Source: European Journal of Teacher Education, Vol. 35, No. 4, November 2012, 463–479.
(Reviewed by the Portal Team)
This article argues that in order to prepare student teachers for the challenges posed by global and societal changes in Ireland and elsewhere, initial teacher education programmes for primary teachers need to draw upon the theories and practices of lifelong learning in a fully informed manner.
In terms of teacher education, it is now widely accepted that initial teacher education is insufficient for the lifelong professional needs of teachers.
Following an overview of recent developments in initial primary teacher education in the Irish Republic, an argument is made for laying foundations for lifelong professional teacher education during initial primary teacher education.
In 1999, a Working Group on Primary Pre-Service Teacher Education’s report proposed the extension of the BEd course from three to four years.
The report also advocated a reduction in the time spent at formal lectures in favour of smaller group work and personal study.
In particular, the report recommended that significant attention be paid to the requirements of the revised primary school curriculum.
Other issues raised included the lack of integration within the BEd;; over-crowded programmes, in which the demands on the students are excessive; and the lack of time for student reflection (Department of Education and Skills 2002).
In order to integrate some of the ideas and principles from lifelong learning into the Bed degree programme the following recommendations are suggested for all agencies involved in teacher education.
1. Introduce lifelong learning as a compulsory component of the teacher education curriculum
The BEd degree programme should include discrete modules on lifelong learning as part of the core curriculum and the BEd itself should be designed and delivered with the explicit aim of preparing student teachers as lifelong learners.
2. Devise a curriculum for teacher educators
The education of teacher educators is a process that needs to be conceptualised as one that continues across the professional lifespan of the teacher educator.
Hence, the authors suggest that induction courses should be available for new teacher educators as well as professional development courses for all other teacher educators that include modules on lifelong learning.
3. Incorporate teachers as active partners
It is important for colleges of education to establish sustainable partnerships with schools and practicing teachers in order to offer a BEd that is realistic and cognisant of the realities of life in schools.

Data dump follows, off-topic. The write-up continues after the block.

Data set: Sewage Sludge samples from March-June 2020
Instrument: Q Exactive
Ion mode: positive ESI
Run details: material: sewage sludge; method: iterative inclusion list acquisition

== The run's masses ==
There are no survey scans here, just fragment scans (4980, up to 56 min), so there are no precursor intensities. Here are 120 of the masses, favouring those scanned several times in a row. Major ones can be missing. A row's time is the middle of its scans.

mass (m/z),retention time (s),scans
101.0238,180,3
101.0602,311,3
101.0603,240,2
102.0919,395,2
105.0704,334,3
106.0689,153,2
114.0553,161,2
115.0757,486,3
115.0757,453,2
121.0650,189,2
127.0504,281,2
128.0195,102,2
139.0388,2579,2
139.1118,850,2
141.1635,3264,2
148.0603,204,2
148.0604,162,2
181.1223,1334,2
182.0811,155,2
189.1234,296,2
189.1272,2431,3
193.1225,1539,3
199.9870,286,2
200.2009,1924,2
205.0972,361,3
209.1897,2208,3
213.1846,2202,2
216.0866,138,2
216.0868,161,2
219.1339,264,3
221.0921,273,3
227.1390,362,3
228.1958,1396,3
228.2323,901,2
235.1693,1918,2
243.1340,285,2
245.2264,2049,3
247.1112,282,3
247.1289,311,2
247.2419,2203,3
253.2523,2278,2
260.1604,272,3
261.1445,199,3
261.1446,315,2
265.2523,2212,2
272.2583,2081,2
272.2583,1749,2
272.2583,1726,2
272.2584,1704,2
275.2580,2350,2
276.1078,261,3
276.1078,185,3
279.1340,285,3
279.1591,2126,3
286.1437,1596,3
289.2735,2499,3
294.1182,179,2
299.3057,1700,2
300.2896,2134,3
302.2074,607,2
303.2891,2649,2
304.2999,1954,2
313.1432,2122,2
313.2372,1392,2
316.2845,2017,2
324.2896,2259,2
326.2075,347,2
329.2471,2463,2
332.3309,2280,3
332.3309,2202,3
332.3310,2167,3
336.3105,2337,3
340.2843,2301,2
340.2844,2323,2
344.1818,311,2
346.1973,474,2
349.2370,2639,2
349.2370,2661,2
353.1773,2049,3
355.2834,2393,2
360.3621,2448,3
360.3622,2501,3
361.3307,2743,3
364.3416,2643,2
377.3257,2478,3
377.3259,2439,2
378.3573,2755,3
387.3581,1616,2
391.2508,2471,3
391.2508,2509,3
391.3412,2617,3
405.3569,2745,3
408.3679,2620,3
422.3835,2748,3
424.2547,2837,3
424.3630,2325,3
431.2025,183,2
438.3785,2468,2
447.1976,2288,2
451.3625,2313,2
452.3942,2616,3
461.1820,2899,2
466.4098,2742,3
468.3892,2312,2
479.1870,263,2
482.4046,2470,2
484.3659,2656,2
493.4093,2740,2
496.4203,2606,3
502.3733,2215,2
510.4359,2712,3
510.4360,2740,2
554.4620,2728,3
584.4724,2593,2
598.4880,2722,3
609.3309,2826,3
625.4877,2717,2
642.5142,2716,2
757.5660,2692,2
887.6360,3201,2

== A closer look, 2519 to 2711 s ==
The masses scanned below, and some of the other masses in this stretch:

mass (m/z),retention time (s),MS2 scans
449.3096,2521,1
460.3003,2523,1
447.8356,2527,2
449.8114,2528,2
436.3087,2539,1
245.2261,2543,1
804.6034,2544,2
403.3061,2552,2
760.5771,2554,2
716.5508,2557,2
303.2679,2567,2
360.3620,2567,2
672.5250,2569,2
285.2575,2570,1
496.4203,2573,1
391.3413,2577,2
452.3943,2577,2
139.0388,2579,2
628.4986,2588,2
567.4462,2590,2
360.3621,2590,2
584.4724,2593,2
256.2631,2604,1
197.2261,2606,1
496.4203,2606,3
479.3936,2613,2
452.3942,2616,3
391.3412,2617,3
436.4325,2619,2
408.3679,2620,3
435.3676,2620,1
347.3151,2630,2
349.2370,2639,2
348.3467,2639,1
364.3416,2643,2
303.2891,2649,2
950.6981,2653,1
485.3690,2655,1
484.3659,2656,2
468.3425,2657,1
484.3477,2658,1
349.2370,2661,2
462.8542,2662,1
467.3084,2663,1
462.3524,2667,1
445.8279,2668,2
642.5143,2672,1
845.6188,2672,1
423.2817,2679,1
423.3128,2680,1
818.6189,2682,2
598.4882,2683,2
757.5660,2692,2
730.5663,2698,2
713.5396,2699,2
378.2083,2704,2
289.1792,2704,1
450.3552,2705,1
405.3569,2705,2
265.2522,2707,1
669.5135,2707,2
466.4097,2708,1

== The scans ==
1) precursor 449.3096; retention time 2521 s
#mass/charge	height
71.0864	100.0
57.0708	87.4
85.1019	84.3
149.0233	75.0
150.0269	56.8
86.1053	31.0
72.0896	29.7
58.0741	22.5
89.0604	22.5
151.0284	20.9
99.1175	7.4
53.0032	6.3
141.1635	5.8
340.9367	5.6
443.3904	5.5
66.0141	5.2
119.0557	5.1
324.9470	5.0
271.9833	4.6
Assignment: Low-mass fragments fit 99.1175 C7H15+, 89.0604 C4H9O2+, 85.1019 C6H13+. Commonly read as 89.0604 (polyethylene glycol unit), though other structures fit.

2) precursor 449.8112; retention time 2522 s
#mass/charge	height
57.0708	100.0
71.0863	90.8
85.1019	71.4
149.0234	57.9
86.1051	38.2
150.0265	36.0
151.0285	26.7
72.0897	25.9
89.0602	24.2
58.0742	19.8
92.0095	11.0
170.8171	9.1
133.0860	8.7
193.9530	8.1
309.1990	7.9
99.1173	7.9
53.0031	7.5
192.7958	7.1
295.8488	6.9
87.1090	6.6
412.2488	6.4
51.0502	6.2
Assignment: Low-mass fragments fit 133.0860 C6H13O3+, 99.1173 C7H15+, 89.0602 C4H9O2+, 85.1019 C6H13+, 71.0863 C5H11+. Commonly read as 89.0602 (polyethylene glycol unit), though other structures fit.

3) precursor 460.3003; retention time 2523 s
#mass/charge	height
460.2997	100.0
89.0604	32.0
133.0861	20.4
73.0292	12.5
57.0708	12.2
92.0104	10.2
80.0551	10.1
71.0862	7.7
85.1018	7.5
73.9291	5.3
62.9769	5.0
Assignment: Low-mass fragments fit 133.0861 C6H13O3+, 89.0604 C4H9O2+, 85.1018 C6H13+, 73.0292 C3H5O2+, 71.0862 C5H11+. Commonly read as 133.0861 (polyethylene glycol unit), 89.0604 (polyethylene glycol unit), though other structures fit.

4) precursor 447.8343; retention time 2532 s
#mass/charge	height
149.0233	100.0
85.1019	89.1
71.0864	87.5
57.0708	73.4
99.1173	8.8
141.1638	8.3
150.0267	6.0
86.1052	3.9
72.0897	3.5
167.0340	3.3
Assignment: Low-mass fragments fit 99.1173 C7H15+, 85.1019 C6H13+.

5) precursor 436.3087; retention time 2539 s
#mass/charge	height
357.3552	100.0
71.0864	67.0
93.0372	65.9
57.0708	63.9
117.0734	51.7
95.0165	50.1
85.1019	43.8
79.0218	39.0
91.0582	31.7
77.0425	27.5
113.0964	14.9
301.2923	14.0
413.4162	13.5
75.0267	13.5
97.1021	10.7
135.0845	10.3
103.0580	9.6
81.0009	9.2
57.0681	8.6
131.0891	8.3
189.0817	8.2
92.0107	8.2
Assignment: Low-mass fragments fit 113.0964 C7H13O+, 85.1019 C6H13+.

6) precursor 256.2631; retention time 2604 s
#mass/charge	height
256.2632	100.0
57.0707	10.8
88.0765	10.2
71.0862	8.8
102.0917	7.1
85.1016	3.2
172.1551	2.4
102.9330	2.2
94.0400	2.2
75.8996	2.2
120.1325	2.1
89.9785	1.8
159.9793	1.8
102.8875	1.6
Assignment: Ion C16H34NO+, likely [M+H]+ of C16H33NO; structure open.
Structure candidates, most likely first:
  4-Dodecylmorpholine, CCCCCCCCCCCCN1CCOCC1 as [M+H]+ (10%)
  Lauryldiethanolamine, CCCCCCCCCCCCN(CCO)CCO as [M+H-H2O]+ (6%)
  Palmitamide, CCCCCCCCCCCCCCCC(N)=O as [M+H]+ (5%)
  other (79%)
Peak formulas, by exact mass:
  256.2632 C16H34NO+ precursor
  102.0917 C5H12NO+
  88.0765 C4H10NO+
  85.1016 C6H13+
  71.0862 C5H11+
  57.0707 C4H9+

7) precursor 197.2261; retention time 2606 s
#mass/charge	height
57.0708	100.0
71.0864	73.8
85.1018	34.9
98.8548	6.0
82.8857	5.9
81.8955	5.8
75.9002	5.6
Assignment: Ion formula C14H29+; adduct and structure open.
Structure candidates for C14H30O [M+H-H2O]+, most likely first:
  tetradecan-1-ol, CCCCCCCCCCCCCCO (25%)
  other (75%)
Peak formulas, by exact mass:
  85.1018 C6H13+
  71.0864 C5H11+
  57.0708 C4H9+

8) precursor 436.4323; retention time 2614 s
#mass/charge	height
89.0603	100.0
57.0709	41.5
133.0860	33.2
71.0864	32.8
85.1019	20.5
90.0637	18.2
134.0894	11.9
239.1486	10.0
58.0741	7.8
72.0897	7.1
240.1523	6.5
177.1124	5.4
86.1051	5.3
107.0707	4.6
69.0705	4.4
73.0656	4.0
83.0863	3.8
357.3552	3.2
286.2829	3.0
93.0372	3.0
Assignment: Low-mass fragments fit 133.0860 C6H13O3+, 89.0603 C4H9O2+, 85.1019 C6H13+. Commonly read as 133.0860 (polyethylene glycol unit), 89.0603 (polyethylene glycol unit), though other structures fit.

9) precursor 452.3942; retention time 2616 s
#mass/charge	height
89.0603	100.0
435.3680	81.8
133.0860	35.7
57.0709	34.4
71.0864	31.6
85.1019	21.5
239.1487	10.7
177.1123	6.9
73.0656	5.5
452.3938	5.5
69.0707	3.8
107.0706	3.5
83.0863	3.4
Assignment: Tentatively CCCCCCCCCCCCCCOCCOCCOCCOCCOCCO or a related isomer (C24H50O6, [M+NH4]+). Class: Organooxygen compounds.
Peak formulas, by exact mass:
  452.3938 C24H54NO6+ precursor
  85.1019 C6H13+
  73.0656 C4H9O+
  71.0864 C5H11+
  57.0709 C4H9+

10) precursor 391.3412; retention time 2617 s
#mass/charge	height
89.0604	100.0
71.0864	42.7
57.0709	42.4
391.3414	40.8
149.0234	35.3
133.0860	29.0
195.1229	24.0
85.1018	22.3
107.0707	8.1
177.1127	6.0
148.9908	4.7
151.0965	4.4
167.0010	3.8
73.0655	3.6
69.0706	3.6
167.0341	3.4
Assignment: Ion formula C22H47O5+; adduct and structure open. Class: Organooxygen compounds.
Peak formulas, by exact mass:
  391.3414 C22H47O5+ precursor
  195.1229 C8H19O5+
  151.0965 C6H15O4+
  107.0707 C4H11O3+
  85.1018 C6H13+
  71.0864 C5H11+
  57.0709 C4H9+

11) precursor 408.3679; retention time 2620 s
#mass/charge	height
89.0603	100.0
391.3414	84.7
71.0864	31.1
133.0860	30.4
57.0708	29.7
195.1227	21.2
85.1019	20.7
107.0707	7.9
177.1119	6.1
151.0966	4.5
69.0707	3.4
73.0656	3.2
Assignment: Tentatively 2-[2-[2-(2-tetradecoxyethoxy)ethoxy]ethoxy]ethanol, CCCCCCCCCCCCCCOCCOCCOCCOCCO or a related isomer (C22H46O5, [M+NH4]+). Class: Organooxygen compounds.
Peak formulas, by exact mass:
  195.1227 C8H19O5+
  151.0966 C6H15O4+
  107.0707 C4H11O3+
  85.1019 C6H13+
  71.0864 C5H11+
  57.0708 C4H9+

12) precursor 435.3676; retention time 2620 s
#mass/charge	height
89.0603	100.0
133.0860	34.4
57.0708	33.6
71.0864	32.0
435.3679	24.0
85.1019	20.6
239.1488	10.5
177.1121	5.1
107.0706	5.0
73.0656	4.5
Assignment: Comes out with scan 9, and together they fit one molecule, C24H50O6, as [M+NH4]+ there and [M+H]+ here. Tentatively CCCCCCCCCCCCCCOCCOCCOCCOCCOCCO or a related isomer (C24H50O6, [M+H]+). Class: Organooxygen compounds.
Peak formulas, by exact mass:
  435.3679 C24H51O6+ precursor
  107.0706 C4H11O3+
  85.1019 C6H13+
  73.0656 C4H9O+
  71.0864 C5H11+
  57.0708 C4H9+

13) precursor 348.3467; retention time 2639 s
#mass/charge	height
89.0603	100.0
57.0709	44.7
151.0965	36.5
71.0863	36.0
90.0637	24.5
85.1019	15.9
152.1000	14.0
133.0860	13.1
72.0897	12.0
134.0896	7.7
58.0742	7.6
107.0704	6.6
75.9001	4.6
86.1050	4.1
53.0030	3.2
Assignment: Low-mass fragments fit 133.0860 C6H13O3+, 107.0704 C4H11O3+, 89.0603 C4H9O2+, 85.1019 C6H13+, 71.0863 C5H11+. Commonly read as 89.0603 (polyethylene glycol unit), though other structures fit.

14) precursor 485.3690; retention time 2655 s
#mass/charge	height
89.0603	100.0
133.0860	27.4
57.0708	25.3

Such a partnership could be mutually beneficial for schools and colleges of education.
More importantly, policy on lifelong learning needs to locate the teacher strategically within reform of teacher education and the teacher needs to move from the periphery to the centre of teacher education in partnership with teacher educators.
In order to foster the culture of lifelong learning, it is important for all key stakeholders participating in the teacher education programme, namely lecturers, school teachers and schools principals, to form an alliance and partnership in the interests of learning from each other.
4. Promote the co-construction of knowledge
In the interest of creating a dynamic teacher education programme, knowledge creation needs to be seen as a process of co-construction between a range of partners in teacher education, particularly in the context of reflective practice.
5. Reflective practice
Teacher education that embraces principles of lifelong learning could proactively incorporate opportunities for reflectivity for students and teacher educators.
6. Establish a broader role for teacher education
In the context of lifelong learning, greater emphasis in now being placed on the provision of education programmes throughout the life cycle for early childhood education, youth education, further education and adult education.
Hence, there is now genuine potential for cross-fertilisation of ideas between teacher educators in the formal and further education sectors.
The author concludes that initial teacher education is on the cusp of radical change in Ireland.
She argues that a reform of the BEd degree programme ought to be informed by the philosophies and practices of lifelong learning.
This could be achieved by introducing students to the theories of lifelong learning, by teacher educators modelling best practice in lifelong learning and by student teachers acknowledging that initial teacher education is just the first step in the continuum of professional teacher education.